What is TeX and why use it?

TeX is a typesetting language invented by Donald E. Knuth in the late 1970s, because he was disappointed with the quality of the galley proofs of his magnificent book The Art of Computer Programming. The history of TeX is interesting, but for us TeX's most important features are:

• it is totally free; moreover, D.E. Knuth pays for any bug found in TeX (unfortunately, or fortunately ;-), the last bug was discovered many years ago),
• it is available for many operating systems,
• there is an extension of TeX, called LaTeX developed by Leslie Lamport, which makes document preparation much easier; LaTeX is so popular that nowadays a lot of people say TeX when they are thinking of LaTeX,
• writing in TeX/LaTeX is relatively easy, after some preliminary effort,
• it produces high quality documents (much better than typical, popular word processors),
• TeX/LaTeX is designed for mathematics-related writers so it is no problem to typeset nice-looking mathematics,
• many scientific publishers require documents in LaTeX,
• it is easy to work on a document of almost any size.

TeX/LaTeX are languages and a document is prepared in textual form, so any text editor can be employed. Nevertheless, some editors make this process easier. The textual source is then compiled to obtain the document in an intermediate DVI format. The document can be then converted to PostScript, PDF, or other file types.

What do I need to start TeXifying?

Choosing a TeX Distribution

TeX and LaTeX are rather small programs, but they can be extended by external packages. Therefore, they are usually offered in distributions. Some of the most popular are MiKTeX and TeXLive. The TeX/LaTeX distribution is needed to work with TeX, so the first step is to download one of them (we recommend that LEd's users choose one of these two, since LEd has been tested to work correctly with them). Then, TeX should be installed using an included installer (unfortunately, currently, the newest TeXLive version, TL 2004 does not contain an installer, and the installation has to be done manually).

Checking whether TeX is installed correctly

After a successful installation, and likely also after a computer restart, it is a good idea to check whether TeX is installed correctly. To this end, please start any text editor (e.g., Notepad), type the text shown in the following frame, and save the file under the name test.tex.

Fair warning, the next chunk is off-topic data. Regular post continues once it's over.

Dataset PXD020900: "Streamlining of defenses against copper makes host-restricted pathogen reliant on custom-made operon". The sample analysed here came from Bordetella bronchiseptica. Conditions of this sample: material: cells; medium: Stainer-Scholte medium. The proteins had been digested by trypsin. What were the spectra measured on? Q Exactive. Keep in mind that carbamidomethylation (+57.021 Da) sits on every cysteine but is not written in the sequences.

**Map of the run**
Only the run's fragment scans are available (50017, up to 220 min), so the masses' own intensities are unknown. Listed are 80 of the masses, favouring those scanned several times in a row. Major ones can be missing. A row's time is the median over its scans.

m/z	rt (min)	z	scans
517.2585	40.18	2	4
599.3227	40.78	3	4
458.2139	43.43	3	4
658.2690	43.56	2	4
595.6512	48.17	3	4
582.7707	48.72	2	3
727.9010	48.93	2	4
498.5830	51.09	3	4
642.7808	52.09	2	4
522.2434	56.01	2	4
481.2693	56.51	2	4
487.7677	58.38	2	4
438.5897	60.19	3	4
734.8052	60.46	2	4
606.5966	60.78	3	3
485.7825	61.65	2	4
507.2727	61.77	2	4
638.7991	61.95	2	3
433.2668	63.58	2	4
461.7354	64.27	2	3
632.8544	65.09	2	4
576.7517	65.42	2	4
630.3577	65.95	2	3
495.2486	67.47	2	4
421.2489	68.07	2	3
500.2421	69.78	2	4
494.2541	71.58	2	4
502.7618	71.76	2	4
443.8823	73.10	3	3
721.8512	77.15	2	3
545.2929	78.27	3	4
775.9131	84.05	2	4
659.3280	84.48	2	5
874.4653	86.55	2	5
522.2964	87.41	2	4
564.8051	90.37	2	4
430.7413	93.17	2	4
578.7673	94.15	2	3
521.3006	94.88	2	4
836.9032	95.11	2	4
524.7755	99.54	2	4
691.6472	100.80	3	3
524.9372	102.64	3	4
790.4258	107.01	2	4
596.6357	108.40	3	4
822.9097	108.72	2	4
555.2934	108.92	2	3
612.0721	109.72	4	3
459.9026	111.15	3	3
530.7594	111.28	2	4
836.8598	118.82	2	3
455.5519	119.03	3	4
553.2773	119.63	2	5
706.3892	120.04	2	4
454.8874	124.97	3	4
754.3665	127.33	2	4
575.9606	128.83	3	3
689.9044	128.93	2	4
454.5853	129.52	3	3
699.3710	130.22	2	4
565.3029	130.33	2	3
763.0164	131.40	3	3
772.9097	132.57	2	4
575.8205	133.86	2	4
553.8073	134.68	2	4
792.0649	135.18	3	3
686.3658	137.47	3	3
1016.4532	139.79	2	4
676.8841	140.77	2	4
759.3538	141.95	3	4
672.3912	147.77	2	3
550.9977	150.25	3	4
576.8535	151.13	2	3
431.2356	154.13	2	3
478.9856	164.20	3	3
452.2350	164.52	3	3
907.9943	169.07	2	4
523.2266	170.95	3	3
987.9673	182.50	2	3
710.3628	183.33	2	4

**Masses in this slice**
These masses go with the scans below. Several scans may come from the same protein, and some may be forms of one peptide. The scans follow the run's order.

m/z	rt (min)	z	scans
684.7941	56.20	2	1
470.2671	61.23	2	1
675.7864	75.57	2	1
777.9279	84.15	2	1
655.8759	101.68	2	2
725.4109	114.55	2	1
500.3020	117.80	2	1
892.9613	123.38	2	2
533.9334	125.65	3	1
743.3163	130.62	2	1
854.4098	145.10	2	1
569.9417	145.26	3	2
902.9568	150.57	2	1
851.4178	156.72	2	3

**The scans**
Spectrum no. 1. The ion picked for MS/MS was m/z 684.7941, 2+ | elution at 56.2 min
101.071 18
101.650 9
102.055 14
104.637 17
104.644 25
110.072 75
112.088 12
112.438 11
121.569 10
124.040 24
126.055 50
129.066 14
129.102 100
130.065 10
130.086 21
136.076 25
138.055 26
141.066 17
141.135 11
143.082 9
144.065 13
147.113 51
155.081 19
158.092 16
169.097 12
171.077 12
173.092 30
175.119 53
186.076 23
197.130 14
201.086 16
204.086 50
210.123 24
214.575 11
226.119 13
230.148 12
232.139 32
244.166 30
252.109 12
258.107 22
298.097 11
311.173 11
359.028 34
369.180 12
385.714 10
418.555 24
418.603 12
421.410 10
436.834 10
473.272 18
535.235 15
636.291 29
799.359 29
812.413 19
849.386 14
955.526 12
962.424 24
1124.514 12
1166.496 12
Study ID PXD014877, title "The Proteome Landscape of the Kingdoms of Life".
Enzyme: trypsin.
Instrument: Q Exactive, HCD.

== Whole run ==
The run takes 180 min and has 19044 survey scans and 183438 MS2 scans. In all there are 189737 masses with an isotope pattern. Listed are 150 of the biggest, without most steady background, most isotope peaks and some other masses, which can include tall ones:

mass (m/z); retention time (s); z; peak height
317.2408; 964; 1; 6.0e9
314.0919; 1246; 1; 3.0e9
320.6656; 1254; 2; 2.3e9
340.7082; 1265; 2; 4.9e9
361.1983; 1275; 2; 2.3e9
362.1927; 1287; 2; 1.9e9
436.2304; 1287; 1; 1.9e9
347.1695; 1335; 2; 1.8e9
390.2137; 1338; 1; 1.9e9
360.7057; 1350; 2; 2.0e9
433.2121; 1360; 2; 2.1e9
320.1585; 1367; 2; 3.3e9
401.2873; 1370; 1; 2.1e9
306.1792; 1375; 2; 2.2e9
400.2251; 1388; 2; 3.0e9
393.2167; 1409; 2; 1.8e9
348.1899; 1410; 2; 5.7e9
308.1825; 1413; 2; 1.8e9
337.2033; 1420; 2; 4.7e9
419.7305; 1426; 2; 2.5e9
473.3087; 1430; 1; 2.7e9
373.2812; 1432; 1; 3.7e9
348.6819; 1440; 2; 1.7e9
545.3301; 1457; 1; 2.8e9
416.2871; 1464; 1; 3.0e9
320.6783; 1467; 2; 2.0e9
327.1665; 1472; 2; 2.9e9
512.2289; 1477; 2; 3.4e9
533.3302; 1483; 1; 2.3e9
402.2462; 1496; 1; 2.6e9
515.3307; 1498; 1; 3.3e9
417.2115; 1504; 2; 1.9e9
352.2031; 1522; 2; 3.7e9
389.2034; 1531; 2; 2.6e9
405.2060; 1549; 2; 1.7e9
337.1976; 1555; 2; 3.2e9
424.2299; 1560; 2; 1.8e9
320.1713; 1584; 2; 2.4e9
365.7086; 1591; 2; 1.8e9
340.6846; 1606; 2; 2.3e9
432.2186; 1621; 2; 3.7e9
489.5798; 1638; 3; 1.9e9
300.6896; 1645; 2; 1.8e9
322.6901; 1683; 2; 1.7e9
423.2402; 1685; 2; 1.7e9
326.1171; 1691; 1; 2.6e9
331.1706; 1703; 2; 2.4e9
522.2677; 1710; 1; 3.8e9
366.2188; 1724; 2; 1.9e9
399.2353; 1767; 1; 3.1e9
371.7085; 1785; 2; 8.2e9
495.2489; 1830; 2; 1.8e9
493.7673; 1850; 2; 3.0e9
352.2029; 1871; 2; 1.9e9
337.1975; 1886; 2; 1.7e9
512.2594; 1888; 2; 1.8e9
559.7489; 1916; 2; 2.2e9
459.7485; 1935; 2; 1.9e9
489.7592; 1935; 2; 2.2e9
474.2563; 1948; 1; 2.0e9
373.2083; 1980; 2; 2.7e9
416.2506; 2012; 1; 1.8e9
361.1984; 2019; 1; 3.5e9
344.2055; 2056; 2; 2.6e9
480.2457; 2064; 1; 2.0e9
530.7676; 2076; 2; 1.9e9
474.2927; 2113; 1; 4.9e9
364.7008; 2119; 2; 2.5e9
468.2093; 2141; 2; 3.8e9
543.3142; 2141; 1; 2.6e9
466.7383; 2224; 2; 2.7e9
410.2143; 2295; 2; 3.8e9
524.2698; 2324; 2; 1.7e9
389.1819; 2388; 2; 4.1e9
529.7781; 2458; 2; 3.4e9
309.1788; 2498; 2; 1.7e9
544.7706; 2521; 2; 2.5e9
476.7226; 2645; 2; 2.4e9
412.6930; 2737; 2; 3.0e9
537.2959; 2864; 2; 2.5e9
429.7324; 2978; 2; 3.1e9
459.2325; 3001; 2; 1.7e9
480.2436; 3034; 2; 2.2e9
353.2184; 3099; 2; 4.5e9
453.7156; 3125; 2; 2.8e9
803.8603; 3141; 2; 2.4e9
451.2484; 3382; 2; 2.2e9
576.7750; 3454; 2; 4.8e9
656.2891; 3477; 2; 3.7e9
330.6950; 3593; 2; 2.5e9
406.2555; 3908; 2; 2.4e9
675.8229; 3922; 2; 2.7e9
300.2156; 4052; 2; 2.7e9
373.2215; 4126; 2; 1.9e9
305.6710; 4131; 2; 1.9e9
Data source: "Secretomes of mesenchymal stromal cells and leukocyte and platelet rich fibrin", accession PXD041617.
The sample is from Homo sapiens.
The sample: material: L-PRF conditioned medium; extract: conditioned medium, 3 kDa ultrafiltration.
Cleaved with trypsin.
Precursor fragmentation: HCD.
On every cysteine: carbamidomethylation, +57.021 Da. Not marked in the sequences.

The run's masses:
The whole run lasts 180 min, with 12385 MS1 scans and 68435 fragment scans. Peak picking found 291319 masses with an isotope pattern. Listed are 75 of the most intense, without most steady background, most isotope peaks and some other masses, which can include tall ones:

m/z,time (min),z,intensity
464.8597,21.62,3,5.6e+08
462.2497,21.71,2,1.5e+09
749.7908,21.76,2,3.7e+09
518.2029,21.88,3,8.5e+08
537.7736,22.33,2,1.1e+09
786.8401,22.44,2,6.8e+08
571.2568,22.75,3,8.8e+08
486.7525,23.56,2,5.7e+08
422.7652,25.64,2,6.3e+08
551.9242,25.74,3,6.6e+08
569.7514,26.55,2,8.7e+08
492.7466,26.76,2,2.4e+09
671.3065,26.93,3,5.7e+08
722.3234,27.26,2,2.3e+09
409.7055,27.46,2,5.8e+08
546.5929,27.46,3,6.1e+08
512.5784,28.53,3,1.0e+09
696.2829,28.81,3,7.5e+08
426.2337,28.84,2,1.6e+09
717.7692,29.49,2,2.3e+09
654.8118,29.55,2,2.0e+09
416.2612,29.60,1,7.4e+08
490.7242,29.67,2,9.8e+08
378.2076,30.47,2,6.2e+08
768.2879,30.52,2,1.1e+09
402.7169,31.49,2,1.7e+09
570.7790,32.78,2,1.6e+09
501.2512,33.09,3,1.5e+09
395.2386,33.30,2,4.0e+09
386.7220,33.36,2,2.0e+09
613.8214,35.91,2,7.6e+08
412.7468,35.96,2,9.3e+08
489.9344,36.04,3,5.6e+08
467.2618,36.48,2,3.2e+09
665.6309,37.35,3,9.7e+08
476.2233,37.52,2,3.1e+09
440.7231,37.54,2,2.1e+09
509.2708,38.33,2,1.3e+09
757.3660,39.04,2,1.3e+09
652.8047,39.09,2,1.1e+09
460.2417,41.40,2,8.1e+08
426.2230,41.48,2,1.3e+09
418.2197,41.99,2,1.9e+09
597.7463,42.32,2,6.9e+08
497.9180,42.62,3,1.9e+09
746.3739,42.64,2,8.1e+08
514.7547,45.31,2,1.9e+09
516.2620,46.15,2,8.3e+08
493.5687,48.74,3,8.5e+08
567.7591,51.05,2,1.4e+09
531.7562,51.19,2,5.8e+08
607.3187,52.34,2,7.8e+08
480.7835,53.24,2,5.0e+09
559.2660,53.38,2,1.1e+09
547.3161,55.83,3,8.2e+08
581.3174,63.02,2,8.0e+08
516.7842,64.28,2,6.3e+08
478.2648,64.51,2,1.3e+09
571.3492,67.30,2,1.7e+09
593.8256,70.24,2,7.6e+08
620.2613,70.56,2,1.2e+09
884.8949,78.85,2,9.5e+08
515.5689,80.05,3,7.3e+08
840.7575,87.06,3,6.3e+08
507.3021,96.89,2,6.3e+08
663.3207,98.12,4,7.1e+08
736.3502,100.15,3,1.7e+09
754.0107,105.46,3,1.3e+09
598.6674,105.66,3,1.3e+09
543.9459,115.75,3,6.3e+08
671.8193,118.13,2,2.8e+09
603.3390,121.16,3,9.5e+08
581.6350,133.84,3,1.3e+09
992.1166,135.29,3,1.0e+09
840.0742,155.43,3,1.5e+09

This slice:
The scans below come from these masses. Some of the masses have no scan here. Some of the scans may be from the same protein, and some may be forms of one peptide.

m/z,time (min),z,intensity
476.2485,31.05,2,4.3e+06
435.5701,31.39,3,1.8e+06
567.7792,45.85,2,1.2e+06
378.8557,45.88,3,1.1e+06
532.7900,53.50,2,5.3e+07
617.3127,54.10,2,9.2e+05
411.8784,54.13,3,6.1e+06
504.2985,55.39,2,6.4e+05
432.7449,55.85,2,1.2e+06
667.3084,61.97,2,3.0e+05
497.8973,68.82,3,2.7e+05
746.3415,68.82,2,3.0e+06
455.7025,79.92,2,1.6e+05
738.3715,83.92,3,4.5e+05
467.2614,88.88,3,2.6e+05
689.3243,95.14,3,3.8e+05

\documentclass{article} \begin{document} My first \TeX~document. \end{document}

Now please go to the command line and execute the following command.

 latex test.tex

You should obtain the test.dvi file. This file can be seen in any DVI Viewer contained in the TeX distribution, such as WinDVI, YAP and should look like what is shown below.

Installing software to view PostScript and PDF files

DVI files have many advantages: they are portable, they can be converted to a number of formats. Unfortunately, people prefer more suitable formats like PostScript (which allows the file to be printed by simply copying it to a PostScript printer) and PDF.

To obtain the PostScript file you should use the following command.

 dvips test.dvi

If everything goes fine, you should obtain the file test.ps, which can be printed by most laser printers. Nevertheless, it is likely that you will want to view the final file without printing it. To be able to do this, you should download and install the Ghostscript interpreter, and to make previewing easy also GSView, a graphical interface for Ghostscript. (Carefully read the licenses of those applications.)

PDF files are obtained in a slightly more complex way. (Sometimes, when you insert images, it is necessary to make changes to the document source properly converting to PostScript to allow also compilation to PDF. Fortunately, our test.tex file does not need changes.) The first thing you need is to select a PDF previewer, like Adobe Acrobat Reader. Then, you should convert your DVI file to PDF format by executing the following command:

 dvipdfm test.dvi

The programs converting DVI to PDF files are still under development, so the execution command may be different (it depends on the TeX distribution). If it succeeds, you should obtain test.pdf which can be seen in your PDF viewer.

There is also an alternative way to produce the PDF file, directly from LaTeX source, without an intermediate DVI file. To do this please use the command shown below.